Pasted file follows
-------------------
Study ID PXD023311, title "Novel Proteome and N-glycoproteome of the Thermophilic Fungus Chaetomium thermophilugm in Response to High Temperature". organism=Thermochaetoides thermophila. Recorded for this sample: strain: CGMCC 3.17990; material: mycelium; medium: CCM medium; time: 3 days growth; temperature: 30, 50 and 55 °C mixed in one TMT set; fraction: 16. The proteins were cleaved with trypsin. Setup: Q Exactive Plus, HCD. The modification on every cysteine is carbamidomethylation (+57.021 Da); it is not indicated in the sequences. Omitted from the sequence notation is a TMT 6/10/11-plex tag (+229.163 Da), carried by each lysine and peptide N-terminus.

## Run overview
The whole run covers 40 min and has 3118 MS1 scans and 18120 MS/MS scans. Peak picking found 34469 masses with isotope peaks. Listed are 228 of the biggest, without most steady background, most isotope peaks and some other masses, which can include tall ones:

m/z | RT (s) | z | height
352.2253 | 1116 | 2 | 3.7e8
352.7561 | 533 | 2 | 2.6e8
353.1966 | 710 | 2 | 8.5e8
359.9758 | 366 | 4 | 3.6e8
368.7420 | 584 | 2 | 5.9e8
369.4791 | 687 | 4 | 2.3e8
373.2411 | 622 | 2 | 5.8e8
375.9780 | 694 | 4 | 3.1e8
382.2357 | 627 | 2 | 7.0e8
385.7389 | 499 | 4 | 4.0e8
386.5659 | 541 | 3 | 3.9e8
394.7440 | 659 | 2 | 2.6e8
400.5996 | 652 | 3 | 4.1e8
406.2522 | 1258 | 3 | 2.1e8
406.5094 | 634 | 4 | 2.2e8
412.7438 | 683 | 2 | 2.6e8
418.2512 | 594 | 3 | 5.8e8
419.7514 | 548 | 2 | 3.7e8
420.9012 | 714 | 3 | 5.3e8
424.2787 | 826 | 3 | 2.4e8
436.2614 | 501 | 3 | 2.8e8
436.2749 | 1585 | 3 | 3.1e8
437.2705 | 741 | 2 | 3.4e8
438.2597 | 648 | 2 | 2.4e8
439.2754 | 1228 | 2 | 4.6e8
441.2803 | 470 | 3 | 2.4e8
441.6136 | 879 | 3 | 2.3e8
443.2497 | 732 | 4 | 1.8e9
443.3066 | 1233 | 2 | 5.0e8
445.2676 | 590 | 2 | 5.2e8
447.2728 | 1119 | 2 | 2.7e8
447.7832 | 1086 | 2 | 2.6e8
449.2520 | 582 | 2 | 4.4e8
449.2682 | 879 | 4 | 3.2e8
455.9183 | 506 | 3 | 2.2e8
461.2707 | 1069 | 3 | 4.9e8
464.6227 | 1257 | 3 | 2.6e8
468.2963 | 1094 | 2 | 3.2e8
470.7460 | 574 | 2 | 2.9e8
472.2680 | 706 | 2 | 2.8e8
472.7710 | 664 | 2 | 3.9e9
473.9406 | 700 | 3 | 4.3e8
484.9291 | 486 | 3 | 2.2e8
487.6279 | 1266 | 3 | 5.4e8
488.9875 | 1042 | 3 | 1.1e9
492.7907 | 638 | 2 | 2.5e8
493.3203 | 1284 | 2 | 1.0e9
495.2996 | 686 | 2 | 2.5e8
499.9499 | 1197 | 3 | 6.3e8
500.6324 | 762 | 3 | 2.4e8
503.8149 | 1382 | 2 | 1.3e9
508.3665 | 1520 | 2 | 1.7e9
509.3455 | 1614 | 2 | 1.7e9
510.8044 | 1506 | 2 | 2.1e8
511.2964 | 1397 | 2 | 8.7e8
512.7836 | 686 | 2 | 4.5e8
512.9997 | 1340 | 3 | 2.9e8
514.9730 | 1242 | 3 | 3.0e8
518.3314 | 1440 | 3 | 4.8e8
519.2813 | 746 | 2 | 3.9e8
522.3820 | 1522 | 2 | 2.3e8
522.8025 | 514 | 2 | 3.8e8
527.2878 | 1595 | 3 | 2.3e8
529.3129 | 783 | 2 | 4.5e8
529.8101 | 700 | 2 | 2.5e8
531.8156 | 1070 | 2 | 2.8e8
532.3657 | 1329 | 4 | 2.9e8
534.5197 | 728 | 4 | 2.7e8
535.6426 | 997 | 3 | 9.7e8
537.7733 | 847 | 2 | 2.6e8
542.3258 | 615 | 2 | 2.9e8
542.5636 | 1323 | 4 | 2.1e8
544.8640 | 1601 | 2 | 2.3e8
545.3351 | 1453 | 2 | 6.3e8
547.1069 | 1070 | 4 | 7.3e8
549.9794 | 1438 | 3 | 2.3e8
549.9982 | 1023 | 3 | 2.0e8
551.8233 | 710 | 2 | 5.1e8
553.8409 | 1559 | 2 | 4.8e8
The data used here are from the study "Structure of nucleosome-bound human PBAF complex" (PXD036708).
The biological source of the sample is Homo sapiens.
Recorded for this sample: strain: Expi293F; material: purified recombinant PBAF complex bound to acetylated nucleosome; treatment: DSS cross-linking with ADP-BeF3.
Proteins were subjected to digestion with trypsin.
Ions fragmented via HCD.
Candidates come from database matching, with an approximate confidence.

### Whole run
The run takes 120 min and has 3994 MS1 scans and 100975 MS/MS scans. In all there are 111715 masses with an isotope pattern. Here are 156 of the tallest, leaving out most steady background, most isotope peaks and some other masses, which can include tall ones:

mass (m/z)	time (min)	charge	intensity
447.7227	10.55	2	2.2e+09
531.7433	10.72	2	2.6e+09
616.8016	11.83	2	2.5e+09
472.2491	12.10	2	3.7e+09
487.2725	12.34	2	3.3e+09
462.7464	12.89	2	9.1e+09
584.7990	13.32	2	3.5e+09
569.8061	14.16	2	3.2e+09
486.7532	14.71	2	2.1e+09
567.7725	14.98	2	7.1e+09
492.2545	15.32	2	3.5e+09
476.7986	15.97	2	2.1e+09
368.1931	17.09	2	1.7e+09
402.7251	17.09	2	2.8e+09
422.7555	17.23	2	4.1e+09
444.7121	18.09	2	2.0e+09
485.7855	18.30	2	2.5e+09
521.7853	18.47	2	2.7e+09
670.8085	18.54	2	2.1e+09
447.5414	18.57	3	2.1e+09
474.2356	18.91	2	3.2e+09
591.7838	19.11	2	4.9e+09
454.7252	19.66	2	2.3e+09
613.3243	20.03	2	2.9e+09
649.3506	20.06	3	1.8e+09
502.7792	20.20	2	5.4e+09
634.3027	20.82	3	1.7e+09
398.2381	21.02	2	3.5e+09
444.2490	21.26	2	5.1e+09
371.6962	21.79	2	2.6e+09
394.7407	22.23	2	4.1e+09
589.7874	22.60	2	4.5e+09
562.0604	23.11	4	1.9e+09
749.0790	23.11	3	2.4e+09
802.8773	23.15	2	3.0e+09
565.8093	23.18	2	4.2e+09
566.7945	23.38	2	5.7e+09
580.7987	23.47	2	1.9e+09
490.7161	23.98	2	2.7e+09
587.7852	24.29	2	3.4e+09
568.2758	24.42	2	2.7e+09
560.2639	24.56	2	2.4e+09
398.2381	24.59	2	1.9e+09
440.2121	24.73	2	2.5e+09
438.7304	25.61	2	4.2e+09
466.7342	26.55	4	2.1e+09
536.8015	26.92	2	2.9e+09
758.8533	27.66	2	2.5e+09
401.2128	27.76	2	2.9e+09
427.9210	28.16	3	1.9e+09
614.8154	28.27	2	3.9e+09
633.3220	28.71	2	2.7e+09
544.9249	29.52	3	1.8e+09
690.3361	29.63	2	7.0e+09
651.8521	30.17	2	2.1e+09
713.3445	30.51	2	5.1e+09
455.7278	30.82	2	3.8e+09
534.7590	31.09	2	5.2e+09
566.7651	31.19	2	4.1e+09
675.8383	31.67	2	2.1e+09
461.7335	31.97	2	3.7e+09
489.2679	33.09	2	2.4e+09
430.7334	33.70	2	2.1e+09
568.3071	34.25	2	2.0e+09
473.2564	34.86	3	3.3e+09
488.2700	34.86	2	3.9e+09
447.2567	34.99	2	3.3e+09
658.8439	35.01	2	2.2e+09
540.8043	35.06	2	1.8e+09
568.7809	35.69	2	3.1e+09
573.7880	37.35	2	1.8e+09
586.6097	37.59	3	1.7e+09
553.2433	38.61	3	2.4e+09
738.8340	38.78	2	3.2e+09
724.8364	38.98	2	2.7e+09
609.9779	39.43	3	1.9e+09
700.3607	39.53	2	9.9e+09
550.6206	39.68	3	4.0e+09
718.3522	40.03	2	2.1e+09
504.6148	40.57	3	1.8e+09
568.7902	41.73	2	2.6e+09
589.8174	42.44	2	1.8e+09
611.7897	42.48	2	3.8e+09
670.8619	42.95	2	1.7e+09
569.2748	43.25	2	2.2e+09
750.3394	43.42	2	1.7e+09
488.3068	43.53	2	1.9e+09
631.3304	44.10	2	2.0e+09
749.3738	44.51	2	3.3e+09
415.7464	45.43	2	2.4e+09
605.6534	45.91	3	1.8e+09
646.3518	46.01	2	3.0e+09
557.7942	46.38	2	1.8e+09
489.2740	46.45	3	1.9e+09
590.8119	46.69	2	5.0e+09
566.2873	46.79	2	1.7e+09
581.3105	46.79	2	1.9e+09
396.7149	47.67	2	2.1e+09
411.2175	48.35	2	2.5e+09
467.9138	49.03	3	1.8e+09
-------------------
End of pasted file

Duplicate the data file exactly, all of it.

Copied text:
Study ID PXD023311, title "Novel Proteome and N-glycoproteome of the Thermophilic Fungus Chaetomium thermophilugm in Response to High Temperature". organism=Thermochaetoides thermophila. Recorded for this sample: strain: CGMCC 3.17990; material: mycelium; medium: CCM medium; time: 3 days growth; temperature: 30, 50 and 55 °C mixed in one TMT set; fraction: 16. The proteins were cleaved with trypsin. Setup: Q Exactive Plus, HCD. The modification on every cysteine is carbamidomethylation (+57.021 Da); it is not indicated in the sequences. Omitted from the sequence notation is a TMT 6/10/11-plex tag (+229.163 Da), carried by each lysine and peptide N-terminus.

## Run overview
The whole run covers 40 min and has 3118 MS1 scans and 18120 MS/MS scans. Peak picking found 34469 masses with isotope peaks. Listed are 228 of the biggest, without most steady background, most isotope peaks and some other masses, which can include tall ones:

m/z | RT (s) | z | height
352.2253 | 1116 | 2 | 3.7e8
352.7561 | 533 | 2 | 2.6e8
353.1966 | 710 | 2 | 8.5e8
359.9758 | 366 | 4 | 3.6e8
368.7420 | 584 | 2 | 5.9e8
369.4791 | 687 | 4 | 2.3e8
373.2411 | 622 | 2 | 5.8e8
375.9780 | 694 | 4 | 3.1e8
382.2357 | 627 | 2 | 7.0e8
385.7389 | 499 | 4 | 4.0e8
386.5659 | 541 | 3 | 3.9e8
394.7440 | 659 | 2 | 2.6e8
400.5996 | 652 | 3 | 4.1e8
406.2522 | 1258 | 3 | 2.1e8
406.5094 | 634 | 4 | 2.2e8
412.7438 | 683 | 2 | 2.6e8
418.2512 | 594 | 3 | 5.8e8
419.7514 | 548 | 2 | 3.7e8
420.9012 | 714 | 3 | 5.3e8
424.2787 | 826 | 3 | 2.4e8
436.2614 | 501 | 3 | 2.8e8
436.2749 | 1585 | 3 | 3.1e8
437.2705 | 741 | 2 | 3.4e8
438.2597 | 648 | 2 | 2.4e8
439.2754 | 1228 | 2 | 4.6e8
441.2803 | 470 | 3 | 2.4e8
441.6136 | 879 | 3 | 2.3e8
443.2497 | 732 | 4 | 1.8e9
443.3066 | 1233 | 2 | 5.0e8
445.2676 | 590 | 2 | 5.2e8
447.2728 | 1119 | 2 | 2.7e8
447.7832 | 1086 | 2 | 2.6e8
449.2520 | 582 | 2 | 4.4e8
449.2682 | 879 | 4 | 3.2e8
455.9183 | 506 | 3 | 2.2e8
461.2707 | 1069 | 3 | 4.9e8
464.6227 | 1257 | 3 | 2.6e8
468.2963 | 1094 | 2 | 3.2e8
470.7460 | 574 | 2 | 2.9e8
472.2680 | 706 | 2 | 2.8e8
472.7710 | 664 | 2 | 3.9e9
473.9406 | 700 | 3 | 4.3e8
484.9291 | 486 | 3 | 2.2e8
487.6279 | 1266 | 3 | 5.4e8
488.9875 | 1042 | 3 | 1.1e9
492.7907 | 638 | 2 | 2.5e8
493.3203 | 1284 | 2 | 1.0e9
495.2996 | 686 | 2 | 2.5e8
499.9499 | 1197 | 3 | 6.3e8
500.6324 | 762 | 3 | 2.4e8
503.8149 | 1382 | 2 | 1.3e9
508.3665 | 1520 | 2 | 1.7e9
509.3455 | 1614 | 2 | 1.7e9
510.8044 | 1506 | 2 | 2.1e8
511.2964 | 1397 | 2 | 8.7e8
512.7836 | 686 | 2 | 4.5e8
512.9997 | 1340 | 3 | 2.9e8
514.9730 | 1242 | 3 | 3.0e8
518.3314 | 1440 | 3 | 4.8e8
519.2813 | 746 | 2 | 3.9e8
522.3820 | 1522 | 2 | 2.3e8
522.8025 | 514 | 2 | 3.8e8
527.2878 | 1595 | 3 | 2.3e8
529.3129 | 783 | 2 | 4.5e8
529.8101 | 700 | 2 | 2.5e8
531.8156 | 1070 | 2 | 2.8e8
532.3657 | 1329 | 4 | 2.9e8
534.5197 | 728 | 4 | 2.7e8
535.6426 | 997 | 3 | 9.7e8
537.7733 | 847 | 2 | 2.6e8
542.3258 | 615 | 2 | 2.9e8
542.5636 | 1323 | 4 | 2.1e8
544.8640 | 1601 | 2 | 2.3e8
545.3351 | 1453 | 2 | 6.3e8
547.1069 | 1070 | 4 | 7.3e8
549.9794 | 1438 | 3 | 2.3e8
549.9982 | 1023 | 3 | 2.0e8
551.8233 | 710 | 2 | 5.1e8
553.8409 | 1559 | 2 | 4.8e8
The data used here are from the study "Structure of nucleosome-bound human PBAF complex" (PXD036708).
The biological source of the sample is Homo sapiens.
Recorded for this sample: strain: Expi293F; material: purified recombinant PBAF complex bound to acetylated nucleosome; treatment: DSS cross-linking with ADP-BeF3.
Proteins were subjected to digestion with trypsin.
Ions fragmented via HCD.
Candidates come from database matching, with an approximate confidence.

### Whole run
The run takes 120 min and has 3994 MS1 scans and 100975 MS/MS scans. In all there are 111715 masses with an isotope pattern. Here are 156 of the tallest, leaving out most steady background, most isotope peaks and some other masses, which can include tall ones:

mass (m/z)	time (min)	charge	intensity
447.7227	10.55	2	2.2e+09
531.7433	10.72	2	2.6e+09
616.8016	11.83	2	2.5e+09
472.2491	12.10	2	3.7e+09
487.2725	12.34	2	3.3e+09
462.7464	12.89	2	9.1e+09
584.7990	13.32	2	3.5e+09
569.8061	14.16	2	3.2e+09
486.7532	14.71	2	2.1e+09
567.7725	14.98	2	7.1e+09
492.2545	15.32	2	3.5e+09
476.7986	15.97	2	2.1e+09
368.1931	17.09	2	1.7e+09
402.7251	17.09	2	2.8e+09
422.7555	17.23	2	4.1e+09
444.7121	18.09	2	2.0e+09
485.7855	18.30	2	2.5e+09
521.7853	18.47	2	2.7e+09
670.8085	18.54	2	2.1e+09
447.5414	18.57	3	2.1e+09
474.2356	18.91	2	3.2e+09
591.7838	19.11	2	4.9e+09
454.7252	19.66	2	2.3e+09
613.3243	20.03	2	2.9e+09
649.3506	20.06	3	1.8e+09
502.7792	20.20	2	5.4e+09
634.3027	20.82	3	1.7e+09
398.2381	21.02	2	3.5e+09
444.2490	21.26	2	5.1e+09
371.6962	21.79	2	2.6e+09
394.7407	22.23	2	4.1e+09
589.7874	22.60	2	4.5e+09
562.0604	23.11	4	1.9e+09
749.0790	23.11	3	2.4e+09
802.8773	23.15	2	3.0e+09
565.8093	23.18	2	4.2e+09
566.7945	23.38	2	5.7e+09
580.7987	23.47	2	1.9e+09
490.7161	23.98	2	2.7e+09
587.7852	24.29	2	3.4e+09
568.2758	24.42	2	2.7e+09
560.2639	24.56	2	2.4e+09
398.2381	24.59	2	1.9e+09
440.2121	24.73	2	2.5e+09
438.7304	25.61	2	4.2e+09
466.7342	26.55	4	2.1e+09
536.8015	26.92	2	2.9e+09
758.8533	27.66	2	2.5e+09
401.2128	27.76	2	2.9e+09
427.9210	28.16	3	1.9e+09
614.8154	28.27	2	3.9e+09
633.3220	28.71	2	2.7e+09
544.9249	29.52	3	1.8e+09
690.3361	29.63	2	7.0e+09
651.8521	30.17	2	2.1e+09
713.3445	30.51	2	5.1e+09
455.7278	30.82	2	3.8e+09
534.7590	31.09	2	5.2e+09
566.7651	31.19	2	4.1e+09
675.8383	31.67	2	2.1e+09
461.7335	31.97	2	3.7e+09
489.2679	33.09	2	2.4e+09
430.7334	33.70	2	2.1e+09
568.3071	34.25	2	2.0e+09
473.2564	34.86	3	3.3e+09
488.2700	34.86	2	3.9e+09
447.2567	34.99	2	3.3e+09
658.8439	35.01	2	2.2e+09
540.8043	35.06	2	1.8e+09
568.7809	35.69	2	3.1e+09
573.7880	37.35	2	1.8e+09
586.6097	37.59	3	1.7e+09
553.2433	38.61	3	2.4e+09
738.8340	38.78	2	3.2e+09
724.8364	38.98	2	2.7e+09
609.9779	39.43	3	1.9e+09
700.3607	39.53	2	9.9e+09
550.6206	39.68	3	4.0e+09
718.3522	40.03	2	2.1e+09
504.6148	40.57	3	1.8e+09
568.7902	41.73	2	2.6e+09
589.8174	42.44	2	1.8e+09
611.7897	42.48	2	3.8e+09
670.8619	42.95	2	1.7e+09
569.2748	43.25	2	2.2e+09
750.3394	43.42	2	1.7e+09
488.3068	43.53	2	1.9e+09
631.3304	44.10	2	2.0e+09
749.3738	44.51	2	3.3e+09
415.7464	45.43	2	2.4e+09
605.6534	45.91	3	1.8e+09
646.3518	46.01	2	3.0e+09
557.7942	46.38	2	1.8e+09
489.2740	46.45	3	1.9e+09
590.8119	46.69	2	5.0e+09
566.2873	46.79	2	1.7e+09
581.3105	46.79	2	1.9e+09
396.7149	47.67	2	2.1e+09
411.2175	48.35	2	2.5e+09
467.9138	49.03	3	1.8e+09